In his most recent book, Fewer, Better Things: The Hidden Wisdom of Objects,[1] craft scholar Glenn Adamson addresses ways in which we frame objects. The book’s cover features Pianello (2001), a tempera painting by American artist William Bailey, who is best known for still life compositions of common – often ceramic – objects. Painting from memory, he refers to his subjects as “actors in a repertory company.”[2] Bailey records ever-changing relationships between objects and the roles they play in constructing domestic environments. Remaining within the framework of still life, he generates a wide variety of domestic scenarios.

Martina Lantin and Zimra Beiner, both professors in the ceramics program at the Alberta University of the Arts in Calgary, Canada, similarly play with the genre of still life, using it to frame ongoing investigations of domesticity. Casting ceramic objects as actors in a repertory company, Lantin and Beiner offer multiple perspectives regarding the place of objects in everyday life. Although Lantin is primarily a potter and Beiner a sculptor, they collaborated in 2018 on a joint exhibition, Form Demands Place, which was re-constituted and exhibited later that year under a new title, A Better Understanding.[3] Reflecting their individual practices, the exhibitions profited from the sort of energy that accompanies successful collaborations.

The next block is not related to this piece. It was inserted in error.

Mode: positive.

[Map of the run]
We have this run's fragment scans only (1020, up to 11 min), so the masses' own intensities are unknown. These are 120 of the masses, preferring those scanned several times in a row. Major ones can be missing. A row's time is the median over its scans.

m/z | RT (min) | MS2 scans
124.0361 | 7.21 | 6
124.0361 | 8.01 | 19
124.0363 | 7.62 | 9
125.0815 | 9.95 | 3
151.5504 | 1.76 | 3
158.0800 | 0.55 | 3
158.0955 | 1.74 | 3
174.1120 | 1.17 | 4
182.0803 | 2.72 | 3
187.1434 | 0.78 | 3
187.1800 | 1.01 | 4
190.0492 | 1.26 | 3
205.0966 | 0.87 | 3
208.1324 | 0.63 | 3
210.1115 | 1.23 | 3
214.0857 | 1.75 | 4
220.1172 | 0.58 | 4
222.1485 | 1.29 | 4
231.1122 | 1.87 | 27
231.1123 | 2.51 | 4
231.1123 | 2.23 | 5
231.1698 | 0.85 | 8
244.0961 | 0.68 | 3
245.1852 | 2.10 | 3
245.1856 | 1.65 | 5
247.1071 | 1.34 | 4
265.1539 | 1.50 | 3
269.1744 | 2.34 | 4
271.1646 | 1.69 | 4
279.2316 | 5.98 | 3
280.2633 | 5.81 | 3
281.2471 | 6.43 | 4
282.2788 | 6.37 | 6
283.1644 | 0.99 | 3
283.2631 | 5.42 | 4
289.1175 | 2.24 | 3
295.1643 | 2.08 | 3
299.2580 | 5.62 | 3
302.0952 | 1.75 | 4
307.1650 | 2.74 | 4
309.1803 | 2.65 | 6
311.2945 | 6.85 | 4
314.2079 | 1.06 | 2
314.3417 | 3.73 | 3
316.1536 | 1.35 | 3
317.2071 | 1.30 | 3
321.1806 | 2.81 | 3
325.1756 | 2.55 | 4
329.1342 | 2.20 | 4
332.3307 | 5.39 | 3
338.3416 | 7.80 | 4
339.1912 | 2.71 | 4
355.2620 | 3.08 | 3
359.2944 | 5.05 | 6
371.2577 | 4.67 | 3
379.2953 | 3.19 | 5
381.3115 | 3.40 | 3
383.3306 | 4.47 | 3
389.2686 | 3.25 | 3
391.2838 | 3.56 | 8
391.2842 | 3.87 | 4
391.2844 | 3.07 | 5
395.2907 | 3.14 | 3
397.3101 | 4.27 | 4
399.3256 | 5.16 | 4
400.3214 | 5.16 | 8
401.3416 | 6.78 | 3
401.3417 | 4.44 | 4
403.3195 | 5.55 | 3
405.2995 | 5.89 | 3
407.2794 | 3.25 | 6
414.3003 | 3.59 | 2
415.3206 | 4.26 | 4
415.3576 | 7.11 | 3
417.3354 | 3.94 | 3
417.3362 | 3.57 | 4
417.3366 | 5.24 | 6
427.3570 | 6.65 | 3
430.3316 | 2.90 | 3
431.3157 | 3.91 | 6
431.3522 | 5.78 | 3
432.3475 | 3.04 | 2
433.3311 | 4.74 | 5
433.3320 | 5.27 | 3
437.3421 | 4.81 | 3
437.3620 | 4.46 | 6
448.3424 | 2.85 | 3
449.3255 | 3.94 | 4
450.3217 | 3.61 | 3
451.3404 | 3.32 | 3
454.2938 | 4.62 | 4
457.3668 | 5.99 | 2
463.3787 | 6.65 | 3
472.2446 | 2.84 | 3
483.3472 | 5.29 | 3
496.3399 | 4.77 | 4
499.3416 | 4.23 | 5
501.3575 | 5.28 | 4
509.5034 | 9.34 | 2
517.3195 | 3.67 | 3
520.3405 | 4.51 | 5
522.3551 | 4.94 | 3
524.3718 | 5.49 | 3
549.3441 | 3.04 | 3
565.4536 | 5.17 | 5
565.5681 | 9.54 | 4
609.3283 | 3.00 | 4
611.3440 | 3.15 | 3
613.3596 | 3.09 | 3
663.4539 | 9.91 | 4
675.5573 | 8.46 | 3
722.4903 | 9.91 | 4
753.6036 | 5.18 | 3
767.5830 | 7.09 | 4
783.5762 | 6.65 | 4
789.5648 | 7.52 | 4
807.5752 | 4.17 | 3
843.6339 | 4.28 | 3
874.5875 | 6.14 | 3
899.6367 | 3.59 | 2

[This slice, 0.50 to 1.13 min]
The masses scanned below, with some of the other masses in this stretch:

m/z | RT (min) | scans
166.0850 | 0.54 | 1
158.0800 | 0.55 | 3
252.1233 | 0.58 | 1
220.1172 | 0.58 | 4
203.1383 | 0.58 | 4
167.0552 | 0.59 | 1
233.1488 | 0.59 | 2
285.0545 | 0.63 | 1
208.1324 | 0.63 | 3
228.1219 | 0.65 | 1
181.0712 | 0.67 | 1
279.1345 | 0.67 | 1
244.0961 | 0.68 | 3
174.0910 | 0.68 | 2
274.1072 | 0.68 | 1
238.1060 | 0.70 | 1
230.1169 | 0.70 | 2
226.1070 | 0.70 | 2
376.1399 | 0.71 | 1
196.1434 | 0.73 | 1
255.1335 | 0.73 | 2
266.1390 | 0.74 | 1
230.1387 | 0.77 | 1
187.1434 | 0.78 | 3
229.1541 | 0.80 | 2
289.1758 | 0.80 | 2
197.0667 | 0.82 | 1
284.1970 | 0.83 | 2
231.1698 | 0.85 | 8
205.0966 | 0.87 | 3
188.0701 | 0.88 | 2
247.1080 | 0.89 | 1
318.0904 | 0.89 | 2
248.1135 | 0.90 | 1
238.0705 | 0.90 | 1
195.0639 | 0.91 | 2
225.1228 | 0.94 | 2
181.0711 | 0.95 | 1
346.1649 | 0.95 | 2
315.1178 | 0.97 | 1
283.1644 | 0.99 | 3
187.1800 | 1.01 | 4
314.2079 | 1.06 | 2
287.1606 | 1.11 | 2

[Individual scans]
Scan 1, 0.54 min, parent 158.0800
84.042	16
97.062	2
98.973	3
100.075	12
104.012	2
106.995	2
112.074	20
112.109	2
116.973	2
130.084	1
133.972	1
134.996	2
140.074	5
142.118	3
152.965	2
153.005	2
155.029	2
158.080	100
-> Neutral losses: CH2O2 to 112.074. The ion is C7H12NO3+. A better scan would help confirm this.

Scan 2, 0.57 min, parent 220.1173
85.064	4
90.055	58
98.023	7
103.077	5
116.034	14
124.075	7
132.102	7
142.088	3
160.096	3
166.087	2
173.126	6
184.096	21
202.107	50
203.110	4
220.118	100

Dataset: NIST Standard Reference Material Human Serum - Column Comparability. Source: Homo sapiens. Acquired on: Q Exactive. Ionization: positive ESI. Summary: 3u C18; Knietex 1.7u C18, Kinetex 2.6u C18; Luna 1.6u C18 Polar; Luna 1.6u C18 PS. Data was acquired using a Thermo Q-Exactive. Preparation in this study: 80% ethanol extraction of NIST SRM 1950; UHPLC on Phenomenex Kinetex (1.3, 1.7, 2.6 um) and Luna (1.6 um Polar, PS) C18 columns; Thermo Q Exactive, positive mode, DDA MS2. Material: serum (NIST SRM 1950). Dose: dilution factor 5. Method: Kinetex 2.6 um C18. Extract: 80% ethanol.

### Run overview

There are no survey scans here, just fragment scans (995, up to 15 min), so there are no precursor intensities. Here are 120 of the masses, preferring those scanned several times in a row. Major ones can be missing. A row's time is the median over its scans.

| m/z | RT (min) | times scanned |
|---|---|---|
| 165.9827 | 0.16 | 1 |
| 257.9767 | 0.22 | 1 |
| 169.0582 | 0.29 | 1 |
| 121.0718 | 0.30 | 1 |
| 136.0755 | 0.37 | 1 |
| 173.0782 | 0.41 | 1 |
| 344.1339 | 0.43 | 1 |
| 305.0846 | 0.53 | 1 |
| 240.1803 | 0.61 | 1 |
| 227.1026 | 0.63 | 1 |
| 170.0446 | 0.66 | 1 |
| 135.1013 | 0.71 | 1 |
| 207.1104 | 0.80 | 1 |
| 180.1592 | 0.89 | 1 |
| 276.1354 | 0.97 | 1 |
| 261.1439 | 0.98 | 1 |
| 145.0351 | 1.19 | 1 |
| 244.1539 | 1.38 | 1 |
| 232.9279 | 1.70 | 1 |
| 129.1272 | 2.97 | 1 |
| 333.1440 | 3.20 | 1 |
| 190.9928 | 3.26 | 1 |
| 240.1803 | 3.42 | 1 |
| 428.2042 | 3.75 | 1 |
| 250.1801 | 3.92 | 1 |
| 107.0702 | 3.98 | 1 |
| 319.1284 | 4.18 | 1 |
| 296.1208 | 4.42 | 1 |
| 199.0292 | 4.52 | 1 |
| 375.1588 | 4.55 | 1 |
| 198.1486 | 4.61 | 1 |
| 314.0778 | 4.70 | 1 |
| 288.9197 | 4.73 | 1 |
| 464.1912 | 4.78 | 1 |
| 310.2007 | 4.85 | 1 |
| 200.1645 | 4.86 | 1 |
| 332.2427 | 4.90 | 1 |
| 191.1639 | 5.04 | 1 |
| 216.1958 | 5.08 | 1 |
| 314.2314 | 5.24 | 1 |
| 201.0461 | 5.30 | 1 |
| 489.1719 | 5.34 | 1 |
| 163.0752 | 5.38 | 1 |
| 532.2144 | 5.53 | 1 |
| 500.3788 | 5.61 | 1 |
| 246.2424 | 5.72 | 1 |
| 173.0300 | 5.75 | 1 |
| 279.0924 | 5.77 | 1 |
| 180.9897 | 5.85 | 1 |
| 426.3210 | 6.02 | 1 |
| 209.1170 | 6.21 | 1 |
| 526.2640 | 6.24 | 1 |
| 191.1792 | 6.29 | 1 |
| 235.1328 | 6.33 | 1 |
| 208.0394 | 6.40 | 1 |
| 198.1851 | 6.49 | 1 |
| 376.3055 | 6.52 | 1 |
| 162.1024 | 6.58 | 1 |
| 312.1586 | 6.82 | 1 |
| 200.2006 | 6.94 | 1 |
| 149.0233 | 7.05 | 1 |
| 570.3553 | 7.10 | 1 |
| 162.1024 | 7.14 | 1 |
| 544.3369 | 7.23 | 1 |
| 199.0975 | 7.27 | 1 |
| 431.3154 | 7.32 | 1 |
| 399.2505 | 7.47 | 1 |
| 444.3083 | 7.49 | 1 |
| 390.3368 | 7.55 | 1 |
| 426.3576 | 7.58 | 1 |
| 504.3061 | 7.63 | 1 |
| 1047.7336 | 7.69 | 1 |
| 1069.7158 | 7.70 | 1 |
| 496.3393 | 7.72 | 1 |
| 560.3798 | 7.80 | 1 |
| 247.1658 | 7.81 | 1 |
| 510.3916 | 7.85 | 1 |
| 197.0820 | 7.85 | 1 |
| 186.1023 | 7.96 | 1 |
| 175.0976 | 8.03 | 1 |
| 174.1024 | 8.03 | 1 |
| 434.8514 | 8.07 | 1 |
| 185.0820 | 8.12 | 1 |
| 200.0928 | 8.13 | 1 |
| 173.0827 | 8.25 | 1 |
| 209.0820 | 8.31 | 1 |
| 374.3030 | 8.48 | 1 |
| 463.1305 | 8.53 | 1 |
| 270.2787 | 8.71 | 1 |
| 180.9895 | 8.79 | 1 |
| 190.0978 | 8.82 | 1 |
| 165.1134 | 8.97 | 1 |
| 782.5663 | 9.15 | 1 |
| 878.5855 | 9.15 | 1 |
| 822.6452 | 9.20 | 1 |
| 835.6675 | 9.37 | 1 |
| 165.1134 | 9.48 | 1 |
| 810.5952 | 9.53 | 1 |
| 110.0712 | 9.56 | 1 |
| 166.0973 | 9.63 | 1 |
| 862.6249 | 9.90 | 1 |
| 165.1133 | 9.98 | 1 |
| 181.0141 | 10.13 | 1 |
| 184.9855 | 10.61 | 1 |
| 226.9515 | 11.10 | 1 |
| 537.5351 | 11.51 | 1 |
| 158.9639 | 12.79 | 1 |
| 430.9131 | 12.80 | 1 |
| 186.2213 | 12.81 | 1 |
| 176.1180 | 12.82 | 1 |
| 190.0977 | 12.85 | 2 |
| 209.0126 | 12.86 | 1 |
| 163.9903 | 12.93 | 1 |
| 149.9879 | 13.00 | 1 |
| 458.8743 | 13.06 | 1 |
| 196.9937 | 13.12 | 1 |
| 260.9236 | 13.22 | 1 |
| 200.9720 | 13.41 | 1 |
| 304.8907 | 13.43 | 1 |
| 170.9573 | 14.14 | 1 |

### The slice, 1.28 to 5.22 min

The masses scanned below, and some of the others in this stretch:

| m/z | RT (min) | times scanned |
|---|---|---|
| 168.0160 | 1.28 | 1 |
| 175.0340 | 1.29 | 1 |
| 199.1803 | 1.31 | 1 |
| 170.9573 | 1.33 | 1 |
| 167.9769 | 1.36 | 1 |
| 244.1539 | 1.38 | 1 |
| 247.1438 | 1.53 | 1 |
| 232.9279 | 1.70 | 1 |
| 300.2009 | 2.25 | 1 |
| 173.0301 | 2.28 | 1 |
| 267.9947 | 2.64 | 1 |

Both installations include intimately-scaled objects, which occupy different points on the spectrum between sculptural and functional, familiar and perplexing. Their scale and form suggest domestic, functional wares. Flower bricks and vases rub shoulders with decorative tiles and mugs, yet their apparent familiarity is challenged by the inclusion of aberrant forms that resemble pieces of modern sculpture, electrical insulators or playful toys. Surface treatment, colour, and scale establish relationships between forms, blurring or doubling individual identities.